Purpose: Hypophosphatemia during renal replacement therapy (RRT) is common in critically ill patients with acute kidney injury (AKI). The clinical consequences of RRT-induced phosphate depletion are not well defined in this patient population, and there is no evidence that intravenous sodium phosphate supplementation (PS) prevents the clinical sequelae of acute hypophosphatemia. The purpose of this retrospective analysis of the Acute Renal Support Registry of the University of Munich was to examine the association between severe hypophosphatemia and severity of and recovery from AKI.
Methods: 289 ICU patients with AKI on intermittent hemodialysis (IHD) were included in the study. One hundred and forty-nine patients received PS during IHD. Outcomes were short-term (at discharge) and long-term (at 1 year) recovery of renal function and mortality.
Results: The two patient groups did not differ in demographics, clinical features, renal characteristics, and frequency of hypophosphatemia at initiation of IHD. Without PS, the frequency of hypophosphatemia increased from 20 to 35%. Severe hypophosphatemia was found in 50% of these patients. By comparison, PS was not associated with an increased frequency of hypophosphatemia. Compared with patients with acute phosphate depletion, patients receiving PS developed less oliguria during IHD, had shorter duration of AKI, higher incidence of complete renal recovery at discharge, and a lower risk of de novo chronic kidney disease. Hypophosphatemia was associated with higher all-cause in-hospital mortality and higher risk of long-term mortality.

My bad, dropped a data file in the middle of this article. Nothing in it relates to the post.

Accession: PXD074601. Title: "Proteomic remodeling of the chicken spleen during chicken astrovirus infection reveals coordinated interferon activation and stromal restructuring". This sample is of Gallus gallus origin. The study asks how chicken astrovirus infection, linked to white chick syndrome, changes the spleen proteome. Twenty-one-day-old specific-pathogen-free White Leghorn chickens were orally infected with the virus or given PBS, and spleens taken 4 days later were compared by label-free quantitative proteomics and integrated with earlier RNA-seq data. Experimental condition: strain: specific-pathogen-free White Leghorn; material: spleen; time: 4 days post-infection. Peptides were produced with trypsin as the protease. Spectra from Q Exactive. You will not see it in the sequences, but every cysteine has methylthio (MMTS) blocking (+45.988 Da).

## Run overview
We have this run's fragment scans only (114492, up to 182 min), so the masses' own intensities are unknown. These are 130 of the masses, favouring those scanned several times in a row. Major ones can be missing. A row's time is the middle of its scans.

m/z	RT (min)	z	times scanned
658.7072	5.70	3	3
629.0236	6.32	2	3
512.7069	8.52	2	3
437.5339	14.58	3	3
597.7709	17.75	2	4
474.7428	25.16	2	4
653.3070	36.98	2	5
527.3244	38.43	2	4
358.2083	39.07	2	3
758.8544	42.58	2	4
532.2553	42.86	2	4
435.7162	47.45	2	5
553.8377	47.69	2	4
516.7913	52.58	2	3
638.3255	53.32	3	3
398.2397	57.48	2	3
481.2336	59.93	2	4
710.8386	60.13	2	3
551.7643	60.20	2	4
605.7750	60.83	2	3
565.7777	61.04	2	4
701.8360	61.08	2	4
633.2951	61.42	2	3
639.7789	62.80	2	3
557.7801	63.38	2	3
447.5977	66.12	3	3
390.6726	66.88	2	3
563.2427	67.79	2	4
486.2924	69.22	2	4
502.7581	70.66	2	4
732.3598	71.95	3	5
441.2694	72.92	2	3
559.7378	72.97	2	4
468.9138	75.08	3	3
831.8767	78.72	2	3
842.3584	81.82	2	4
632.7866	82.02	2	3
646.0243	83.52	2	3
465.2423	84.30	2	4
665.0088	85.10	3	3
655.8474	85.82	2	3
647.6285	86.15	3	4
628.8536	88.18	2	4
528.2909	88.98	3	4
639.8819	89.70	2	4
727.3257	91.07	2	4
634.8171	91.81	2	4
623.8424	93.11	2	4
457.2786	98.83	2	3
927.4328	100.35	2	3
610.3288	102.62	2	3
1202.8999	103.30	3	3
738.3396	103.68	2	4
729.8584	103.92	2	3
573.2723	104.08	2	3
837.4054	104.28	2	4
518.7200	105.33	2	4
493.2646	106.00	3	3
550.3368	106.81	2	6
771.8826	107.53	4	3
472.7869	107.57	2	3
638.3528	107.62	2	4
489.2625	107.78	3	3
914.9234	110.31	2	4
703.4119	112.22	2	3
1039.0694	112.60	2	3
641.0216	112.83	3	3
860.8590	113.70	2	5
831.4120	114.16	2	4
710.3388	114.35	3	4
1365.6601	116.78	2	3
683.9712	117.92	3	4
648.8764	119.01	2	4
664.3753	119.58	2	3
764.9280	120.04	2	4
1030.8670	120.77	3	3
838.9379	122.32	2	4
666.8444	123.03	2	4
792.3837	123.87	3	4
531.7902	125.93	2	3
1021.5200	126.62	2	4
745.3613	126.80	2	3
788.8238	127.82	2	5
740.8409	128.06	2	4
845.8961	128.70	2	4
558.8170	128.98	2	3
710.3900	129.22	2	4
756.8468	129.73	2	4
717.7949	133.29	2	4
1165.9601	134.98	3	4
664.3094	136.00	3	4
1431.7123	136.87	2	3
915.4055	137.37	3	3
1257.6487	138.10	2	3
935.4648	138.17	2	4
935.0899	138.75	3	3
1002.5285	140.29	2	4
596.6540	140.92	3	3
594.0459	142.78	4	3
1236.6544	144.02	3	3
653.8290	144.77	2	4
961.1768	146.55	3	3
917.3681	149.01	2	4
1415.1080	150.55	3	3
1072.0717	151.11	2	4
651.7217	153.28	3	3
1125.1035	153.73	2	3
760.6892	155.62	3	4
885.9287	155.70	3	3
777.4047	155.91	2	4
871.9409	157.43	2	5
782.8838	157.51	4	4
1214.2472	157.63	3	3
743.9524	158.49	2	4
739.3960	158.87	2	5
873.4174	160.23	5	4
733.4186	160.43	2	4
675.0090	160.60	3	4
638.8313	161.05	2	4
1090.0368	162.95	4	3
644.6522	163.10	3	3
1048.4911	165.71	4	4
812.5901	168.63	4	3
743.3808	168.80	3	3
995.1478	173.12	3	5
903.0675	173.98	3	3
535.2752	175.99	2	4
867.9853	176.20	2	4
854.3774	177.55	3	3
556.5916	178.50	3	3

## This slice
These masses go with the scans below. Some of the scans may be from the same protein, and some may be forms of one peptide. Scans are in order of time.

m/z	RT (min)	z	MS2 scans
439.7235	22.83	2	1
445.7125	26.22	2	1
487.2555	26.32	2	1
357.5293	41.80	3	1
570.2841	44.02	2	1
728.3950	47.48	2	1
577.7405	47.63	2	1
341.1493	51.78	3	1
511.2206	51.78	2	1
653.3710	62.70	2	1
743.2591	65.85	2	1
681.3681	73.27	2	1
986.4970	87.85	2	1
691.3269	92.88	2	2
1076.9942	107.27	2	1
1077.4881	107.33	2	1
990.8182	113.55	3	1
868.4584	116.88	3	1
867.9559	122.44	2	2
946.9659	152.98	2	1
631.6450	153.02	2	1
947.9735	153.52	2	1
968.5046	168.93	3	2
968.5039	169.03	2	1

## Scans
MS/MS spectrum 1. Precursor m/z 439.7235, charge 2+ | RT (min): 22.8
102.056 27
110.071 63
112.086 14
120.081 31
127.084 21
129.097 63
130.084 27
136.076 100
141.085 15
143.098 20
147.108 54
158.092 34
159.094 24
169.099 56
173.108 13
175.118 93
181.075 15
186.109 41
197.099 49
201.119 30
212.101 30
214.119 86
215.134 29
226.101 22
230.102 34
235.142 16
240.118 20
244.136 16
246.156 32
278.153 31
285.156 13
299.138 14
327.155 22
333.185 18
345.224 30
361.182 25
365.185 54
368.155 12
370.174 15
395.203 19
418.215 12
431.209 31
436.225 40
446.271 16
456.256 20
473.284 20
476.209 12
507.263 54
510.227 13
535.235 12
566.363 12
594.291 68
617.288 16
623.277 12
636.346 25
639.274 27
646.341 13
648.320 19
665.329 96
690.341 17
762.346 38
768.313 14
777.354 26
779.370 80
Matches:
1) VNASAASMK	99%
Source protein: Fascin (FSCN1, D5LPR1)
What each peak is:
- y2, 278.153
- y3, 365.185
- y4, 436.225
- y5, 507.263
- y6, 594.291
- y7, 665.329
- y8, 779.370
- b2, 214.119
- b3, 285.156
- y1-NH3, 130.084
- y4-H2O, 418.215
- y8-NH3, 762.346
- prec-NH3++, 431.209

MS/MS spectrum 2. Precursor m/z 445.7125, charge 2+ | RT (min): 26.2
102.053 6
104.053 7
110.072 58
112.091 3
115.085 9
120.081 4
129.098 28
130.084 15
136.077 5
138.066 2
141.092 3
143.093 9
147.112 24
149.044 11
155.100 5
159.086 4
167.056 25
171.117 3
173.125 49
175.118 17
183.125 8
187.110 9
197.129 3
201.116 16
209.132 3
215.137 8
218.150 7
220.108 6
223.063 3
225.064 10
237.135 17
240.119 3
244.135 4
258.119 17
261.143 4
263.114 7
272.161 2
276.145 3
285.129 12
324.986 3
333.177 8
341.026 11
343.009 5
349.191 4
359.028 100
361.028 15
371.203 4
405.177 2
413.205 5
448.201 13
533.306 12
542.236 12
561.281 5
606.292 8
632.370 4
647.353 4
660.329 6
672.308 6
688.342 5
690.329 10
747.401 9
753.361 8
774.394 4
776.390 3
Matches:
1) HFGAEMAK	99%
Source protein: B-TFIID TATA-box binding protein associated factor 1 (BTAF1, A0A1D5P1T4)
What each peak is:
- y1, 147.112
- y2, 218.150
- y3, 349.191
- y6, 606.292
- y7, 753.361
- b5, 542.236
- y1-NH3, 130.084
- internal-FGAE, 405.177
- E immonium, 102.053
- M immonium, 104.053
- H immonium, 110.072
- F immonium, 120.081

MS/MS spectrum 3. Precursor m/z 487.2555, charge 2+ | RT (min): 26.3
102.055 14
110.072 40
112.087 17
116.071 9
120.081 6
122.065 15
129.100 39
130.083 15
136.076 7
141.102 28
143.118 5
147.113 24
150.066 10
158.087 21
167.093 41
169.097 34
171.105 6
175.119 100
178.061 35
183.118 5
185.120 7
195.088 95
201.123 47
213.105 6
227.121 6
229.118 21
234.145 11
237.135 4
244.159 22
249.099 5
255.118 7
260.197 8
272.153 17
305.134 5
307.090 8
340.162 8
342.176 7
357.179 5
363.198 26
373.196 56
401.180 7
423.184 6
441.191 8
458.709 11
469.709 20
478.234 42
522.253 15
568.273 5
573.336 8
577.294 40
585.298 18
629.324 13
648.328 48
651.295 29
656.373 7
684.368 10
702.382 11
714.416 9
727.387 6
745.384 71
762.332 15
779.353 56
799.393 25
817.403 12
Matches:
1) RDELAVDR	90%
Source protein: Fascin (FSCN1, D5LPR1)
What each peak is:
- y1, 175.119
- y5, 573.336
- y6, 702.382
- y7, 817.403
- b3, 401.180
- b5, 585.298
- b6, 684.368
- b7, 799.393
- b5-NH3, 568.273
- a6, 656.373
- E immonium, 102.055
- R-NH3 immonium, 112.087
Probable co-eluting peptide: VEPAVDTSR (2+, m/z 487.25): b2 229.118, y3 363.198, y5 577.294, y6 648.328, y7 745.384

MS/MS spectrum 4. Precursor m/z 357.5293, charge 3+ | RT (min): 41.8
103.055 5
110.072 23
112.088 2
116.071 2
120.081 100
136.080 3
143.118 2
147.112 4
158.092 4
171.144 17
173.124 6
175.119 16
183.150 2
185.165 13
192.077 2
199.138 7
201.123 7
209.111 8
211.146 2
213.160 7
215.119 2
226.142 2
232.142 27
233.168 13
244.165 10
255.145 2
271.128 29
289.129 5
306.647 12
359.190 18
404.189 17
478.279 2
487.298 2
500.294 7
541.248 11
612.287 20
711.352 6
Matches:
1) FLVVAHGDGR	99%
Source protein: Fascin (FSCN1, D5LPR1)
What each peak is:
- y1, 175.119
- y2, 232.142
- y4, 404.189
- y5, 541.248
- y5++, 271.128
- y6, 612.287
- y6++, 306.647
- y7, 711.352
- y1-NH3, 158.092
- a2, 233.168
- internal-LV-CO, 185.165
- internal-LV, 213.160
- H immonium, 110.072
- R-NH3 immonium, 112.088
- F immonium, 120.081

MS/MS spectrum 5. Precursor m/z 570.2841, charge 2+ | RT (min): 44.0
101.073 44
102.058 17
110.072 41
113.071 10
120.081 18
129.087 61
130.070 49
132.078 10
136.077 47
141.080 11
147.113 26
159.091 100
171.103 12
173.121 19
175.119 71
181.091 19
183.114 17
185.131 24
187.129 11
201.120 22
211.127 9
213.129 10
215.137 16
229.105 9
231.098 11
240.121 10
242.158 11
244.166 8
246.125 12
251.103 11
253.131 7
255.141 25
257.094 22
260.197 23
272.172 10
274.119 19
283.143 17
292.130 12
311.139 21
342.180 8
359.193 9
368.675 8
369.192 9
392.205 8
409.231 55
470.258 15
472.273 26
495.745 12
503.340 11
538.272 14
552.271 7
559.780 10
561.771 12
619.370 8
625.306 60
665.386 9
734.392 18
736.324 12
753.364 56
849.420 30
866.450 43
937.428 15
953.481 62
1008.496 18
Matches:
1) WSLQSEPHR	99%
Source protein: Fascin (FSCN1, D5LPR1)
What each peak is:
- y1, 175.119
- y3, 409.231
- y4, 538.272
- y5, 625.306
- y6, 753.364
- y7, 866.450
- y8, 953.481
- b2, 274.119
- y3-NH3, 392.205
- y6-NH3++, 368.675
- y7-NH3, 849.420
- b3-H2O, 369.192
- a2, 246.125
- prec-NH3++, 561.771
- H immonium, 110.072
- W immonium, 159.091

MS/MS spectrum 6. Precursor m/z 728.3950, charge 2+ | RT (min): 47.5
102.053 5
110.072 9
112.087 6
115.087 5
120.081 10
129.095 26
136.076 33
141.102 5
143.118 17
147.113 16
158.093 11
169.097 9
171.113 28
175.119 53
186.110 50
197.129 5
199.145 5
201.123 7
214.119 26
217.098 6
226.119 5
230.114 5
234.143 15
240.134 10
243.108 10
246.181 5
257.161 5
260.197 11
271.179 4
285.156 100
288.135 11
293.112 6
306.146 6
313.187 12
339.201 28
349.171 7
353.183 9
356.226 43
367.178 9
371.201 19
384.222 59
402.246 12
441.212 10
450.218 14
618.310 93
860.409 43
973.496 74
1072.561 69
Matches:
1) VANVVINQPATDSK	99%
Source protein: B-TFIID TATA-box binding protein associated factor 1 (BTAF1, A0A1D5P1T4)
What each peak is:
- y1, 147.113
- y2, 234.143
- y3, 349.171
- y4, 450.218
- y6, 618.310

Conclusions: This multicenter study indicates for the first time that hypophosphatemia during IHD adversely affects short- and long-term outcome of critically-ill patients with AKI. The clinical consequences of the acute hypophosphatemic syndrome may be prevented by PS.